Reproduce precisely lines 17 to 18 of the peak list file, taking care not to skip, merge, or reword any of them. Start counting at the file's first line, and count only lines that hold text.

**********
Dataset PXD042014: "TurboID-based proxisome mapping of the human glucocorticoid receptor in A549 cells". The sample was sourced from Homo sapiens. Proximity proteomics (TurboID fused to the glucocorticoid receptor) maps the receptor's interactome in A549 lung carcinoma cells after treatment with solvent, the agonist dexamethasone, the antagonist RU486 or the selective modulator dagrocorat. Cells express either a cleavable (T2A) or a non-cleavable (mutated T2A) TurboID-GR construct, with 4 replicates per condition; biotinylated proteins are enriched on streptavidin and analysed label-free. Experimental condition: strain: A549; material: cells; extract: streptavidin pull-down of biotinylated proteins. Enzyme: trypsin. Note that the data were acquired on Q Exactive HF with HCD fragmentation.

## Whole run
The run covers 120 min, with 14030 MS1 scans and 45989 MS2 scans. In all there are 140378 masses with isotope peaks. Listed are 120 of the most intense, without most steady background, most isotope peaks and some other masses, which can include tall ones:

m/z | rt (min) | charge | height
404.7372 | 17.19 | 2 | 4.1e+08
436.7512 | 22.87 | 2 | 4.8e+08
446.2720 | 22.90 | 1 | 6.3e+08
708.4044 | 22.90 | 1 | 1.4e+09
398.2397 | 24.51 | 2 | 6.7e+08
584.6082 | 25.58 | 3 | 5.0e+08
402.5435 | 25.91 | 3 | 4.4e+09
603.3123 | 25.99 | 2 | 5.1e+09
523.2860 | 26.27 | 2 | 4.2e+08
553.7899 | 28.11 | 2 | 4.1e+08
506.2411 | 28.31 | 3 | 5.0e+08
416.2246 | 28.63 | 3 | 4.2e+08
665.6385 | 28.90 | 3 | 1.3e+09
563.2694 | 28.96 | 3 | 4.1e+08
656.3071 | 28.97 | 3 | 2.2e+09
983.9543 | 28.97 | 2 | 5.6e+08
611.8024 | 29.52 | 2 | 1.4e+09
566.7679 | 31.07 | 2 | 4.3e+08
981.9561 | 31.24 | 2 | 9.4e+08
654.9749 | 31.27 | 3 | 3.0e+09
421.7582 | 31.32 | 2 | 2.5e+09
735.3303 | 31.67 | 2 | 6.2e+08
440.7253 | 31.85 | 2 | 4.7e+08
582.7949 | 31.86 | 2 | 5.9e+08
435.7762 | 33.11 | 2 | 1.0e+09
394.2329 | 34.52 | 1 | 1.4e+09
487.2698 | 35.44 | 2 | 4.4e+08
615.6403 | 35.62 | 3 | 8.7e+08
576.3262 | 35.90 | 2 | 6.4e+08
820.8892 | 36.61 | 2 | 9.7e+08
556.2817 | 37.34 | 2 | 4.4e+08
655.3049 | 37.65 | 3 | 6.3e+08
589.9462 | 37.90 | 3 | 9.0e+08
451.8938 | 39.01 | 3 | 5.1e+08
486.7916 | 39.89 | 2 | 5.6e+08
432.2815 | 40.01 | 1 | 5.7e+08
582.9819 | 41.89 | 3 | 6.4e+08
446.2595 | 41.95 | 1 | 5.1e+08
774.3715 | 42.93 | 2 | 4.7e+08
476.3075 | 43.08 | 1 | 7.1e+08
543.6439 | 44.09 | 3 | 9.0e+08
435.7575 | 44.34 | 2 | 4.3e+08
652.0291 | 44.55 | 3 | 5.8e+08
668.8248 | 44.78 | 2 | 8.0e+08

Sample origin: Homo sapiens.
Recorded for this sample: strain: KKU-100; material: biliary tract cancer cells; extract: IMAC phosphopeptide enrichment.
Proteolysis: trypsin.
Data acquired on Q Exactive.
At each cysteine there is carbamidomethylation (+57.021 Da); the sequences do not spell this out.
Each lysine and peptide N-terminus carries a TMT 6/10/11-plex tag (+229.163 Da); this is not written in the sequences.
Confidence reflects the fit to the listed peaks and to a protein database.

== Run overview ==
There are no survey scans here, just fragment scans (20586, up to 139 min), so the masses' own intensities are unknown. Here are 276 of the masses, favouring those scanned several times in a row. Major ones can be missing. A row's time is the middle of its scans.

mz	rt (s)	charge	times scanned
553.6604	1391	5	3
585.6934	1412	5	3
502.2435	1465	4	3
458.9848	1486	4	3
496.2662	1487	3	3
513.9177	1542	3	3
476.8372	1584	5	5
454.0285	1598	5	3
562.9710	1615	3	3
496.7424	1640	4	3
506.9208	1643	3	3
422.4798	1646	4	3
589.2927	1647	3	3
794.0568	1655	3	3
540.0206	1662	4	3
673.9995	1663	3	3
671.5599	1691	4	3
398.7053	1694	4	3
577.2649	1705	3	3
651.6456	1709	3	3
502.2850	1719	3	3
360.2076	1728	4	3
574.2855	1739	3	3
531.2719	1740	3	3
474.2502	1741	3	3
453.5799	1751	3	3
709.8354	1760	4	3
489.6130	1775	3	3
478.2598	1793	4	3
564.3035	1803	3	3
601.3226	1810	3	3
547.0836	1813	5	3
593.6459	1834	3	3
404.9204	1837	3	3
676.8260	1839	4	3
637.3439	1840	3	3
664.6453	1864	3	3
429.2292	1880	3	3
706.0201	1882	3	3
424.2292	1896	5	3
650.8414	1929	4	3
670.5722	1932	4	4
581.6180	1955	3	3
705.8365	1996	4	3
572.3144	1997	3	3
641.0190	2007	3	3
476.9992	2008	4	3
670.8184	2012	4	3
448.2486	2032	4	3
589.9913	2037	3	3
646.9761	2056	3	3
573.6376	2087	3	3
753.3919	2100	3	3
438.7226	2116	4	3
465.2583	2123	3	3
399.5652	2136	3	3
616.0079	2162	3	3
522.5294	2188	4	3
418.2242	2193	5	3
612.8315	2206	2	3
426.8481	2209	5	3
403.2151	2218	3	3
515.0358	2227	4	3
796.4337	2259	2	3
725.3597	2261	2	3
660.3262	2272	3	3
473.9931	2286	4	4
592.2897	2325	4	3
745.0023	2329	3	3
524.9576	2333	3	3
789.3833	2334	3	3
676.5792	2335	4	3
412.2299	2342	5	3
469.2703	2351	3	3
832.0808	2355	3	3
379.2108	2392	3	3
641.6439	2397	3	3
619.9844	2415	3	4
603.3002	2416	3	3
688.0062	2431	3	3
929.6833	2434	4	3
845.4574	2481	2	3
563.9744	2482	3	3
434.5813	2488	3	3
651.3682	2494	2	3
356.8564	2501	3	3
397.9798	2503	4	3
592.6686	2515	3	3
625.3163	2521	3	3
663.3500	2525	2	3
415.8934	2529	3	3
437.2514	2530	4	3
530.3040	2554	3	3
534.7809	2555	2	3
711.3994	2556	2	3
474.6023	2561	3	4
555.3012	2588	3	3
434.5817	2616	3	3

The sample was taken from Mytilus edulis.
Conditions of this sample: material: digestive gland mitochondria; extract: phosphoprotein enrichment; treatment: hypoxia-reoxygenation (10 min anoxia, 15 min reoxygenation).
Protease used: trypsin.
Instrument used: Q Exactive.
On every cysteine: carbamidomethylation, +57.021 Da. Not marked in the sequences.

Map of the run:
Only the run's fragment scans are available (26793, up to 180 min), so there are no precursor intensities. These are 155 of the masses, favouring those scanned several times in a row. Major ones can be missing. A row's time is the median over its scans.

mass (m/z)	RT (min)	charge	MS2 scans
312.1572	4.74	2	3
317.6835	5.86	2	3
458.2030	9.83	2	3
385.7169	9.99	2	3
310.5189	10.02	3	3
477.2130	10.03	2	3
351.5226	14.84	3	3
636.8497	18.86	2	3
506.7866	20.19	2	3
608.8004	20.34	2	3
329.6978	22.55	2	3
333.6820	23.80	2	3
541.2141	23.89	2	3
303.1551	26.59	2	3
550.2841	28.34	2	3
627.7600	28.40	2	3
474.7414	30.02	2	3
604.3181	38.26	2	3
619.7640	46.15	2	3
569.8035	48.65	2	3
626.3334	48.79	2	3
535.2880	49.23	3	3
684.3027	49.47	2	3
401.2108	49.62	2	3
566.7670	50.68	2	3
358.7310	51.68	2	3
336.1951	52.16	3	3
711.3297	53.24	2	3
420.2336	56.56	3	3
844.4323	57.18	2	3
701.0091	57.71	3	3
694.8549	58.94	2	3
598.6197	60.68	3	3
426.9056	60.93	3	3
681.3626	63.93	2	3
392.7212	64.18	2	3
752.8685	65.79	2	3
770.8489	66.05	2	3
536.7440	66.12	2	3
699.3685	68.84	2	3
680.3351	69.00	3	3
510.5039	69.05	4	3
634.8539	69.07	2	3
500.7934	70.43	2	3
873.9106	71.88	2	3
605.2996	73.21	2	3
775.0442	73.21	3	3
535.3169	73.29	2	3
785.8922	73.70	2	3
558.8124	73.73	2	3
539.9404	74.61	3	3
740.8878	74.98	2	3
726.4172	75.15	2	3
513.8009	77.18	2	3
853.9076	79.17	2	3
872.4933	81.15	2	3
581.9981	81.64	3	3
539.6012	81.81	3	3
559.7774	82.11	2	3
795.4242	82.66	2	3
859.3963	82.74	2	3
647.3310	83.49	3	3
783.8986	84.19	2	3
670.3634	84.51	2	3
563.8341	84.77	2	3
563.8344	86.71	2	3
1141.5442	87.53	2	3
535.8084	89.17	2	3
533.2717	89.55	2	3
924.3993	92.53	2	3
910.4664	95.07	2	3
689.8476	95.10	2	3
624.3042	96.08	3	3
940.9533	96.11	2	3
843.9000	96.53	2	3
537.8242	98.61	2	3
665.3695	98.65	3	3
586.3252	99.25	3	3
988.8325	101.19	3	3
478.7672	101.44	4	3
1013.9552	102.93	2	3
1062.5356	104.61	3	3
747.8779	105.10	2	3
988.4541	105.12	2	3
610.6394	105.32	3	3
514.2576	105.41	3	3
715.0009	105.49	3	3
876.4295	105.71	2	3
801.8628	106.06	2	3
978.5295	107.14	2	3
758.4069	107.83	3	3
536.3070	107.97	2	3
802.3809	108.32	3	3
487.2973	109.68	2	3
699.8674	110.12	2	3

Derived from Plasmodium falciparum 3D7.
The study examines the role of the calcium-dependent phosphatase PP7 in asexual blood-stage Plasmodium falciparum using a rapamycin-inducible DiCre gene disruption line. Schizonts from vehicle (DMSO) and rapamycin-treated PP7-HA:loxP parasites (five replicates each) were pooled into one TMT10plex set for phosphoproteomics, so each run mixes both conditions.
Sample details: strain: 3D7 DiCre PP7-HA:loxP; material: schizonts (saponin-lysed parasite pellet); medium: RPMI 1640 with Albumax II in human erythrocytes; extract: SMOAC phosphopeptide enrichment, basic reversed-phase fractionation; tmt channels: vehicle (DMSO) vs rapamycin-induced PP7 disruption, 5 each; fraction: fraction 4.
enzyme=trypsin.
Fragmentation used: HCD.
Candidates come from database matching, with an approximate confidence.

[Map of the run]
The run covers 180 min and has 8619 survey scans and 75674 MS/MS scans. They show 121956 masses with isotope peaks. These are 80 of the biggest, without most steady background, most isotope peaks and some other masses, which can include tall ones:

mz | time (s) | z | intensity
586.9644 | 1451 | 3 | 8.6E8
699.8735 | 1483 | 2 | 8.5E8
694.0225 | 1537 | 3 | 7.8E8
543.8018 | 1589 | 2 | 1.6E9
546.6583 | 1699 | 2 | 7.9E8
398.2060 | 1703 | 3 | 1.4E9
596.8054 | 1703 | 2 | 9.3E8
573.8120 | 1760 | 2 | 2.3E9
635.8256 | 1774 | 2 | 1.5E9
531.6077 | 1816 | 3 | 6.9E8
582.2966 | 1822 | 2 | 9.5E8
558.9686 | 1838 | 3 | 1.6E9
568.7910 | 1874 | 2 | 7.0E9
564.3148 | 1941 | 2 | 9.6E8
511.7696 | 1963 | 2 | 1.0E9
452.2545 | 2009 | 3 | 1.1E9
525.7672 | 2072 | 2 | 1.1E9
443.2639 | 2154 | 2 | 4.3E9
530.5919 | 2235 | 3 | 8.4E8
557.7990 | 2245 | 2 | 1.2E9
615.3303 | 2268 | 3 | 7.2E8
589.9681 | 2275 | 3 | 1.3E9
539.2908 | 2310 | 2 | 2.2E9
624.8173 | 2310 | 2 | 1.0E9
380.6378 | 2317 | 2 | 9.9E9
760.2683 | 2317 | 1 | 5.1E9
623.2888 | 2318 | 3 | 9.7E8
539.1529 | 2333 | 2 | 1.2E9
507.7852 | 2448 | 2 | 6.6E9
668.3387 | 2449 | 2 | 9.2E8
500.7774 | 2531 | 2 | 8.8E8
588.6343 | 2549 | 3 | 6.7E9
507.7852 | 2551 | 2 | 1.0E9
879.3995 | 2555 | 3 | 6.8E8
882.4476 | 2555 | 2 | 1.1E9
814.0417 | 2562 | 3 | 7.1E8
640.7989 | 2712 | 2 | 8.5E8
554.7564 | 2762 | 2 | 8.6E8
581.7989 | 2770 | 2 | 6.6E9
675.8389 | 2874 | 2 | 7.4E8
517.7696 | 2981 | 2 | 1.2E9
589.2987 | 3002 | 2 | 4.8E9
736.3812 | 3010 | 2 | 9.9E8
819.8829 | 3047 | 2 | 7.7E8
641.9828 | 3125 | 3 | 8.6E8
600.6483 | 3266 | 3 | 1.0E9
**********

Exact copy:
665.6385 | 28.90 | 3 | 1.3e+09
563.2694 | 28.96 | 3 | 4.1e+08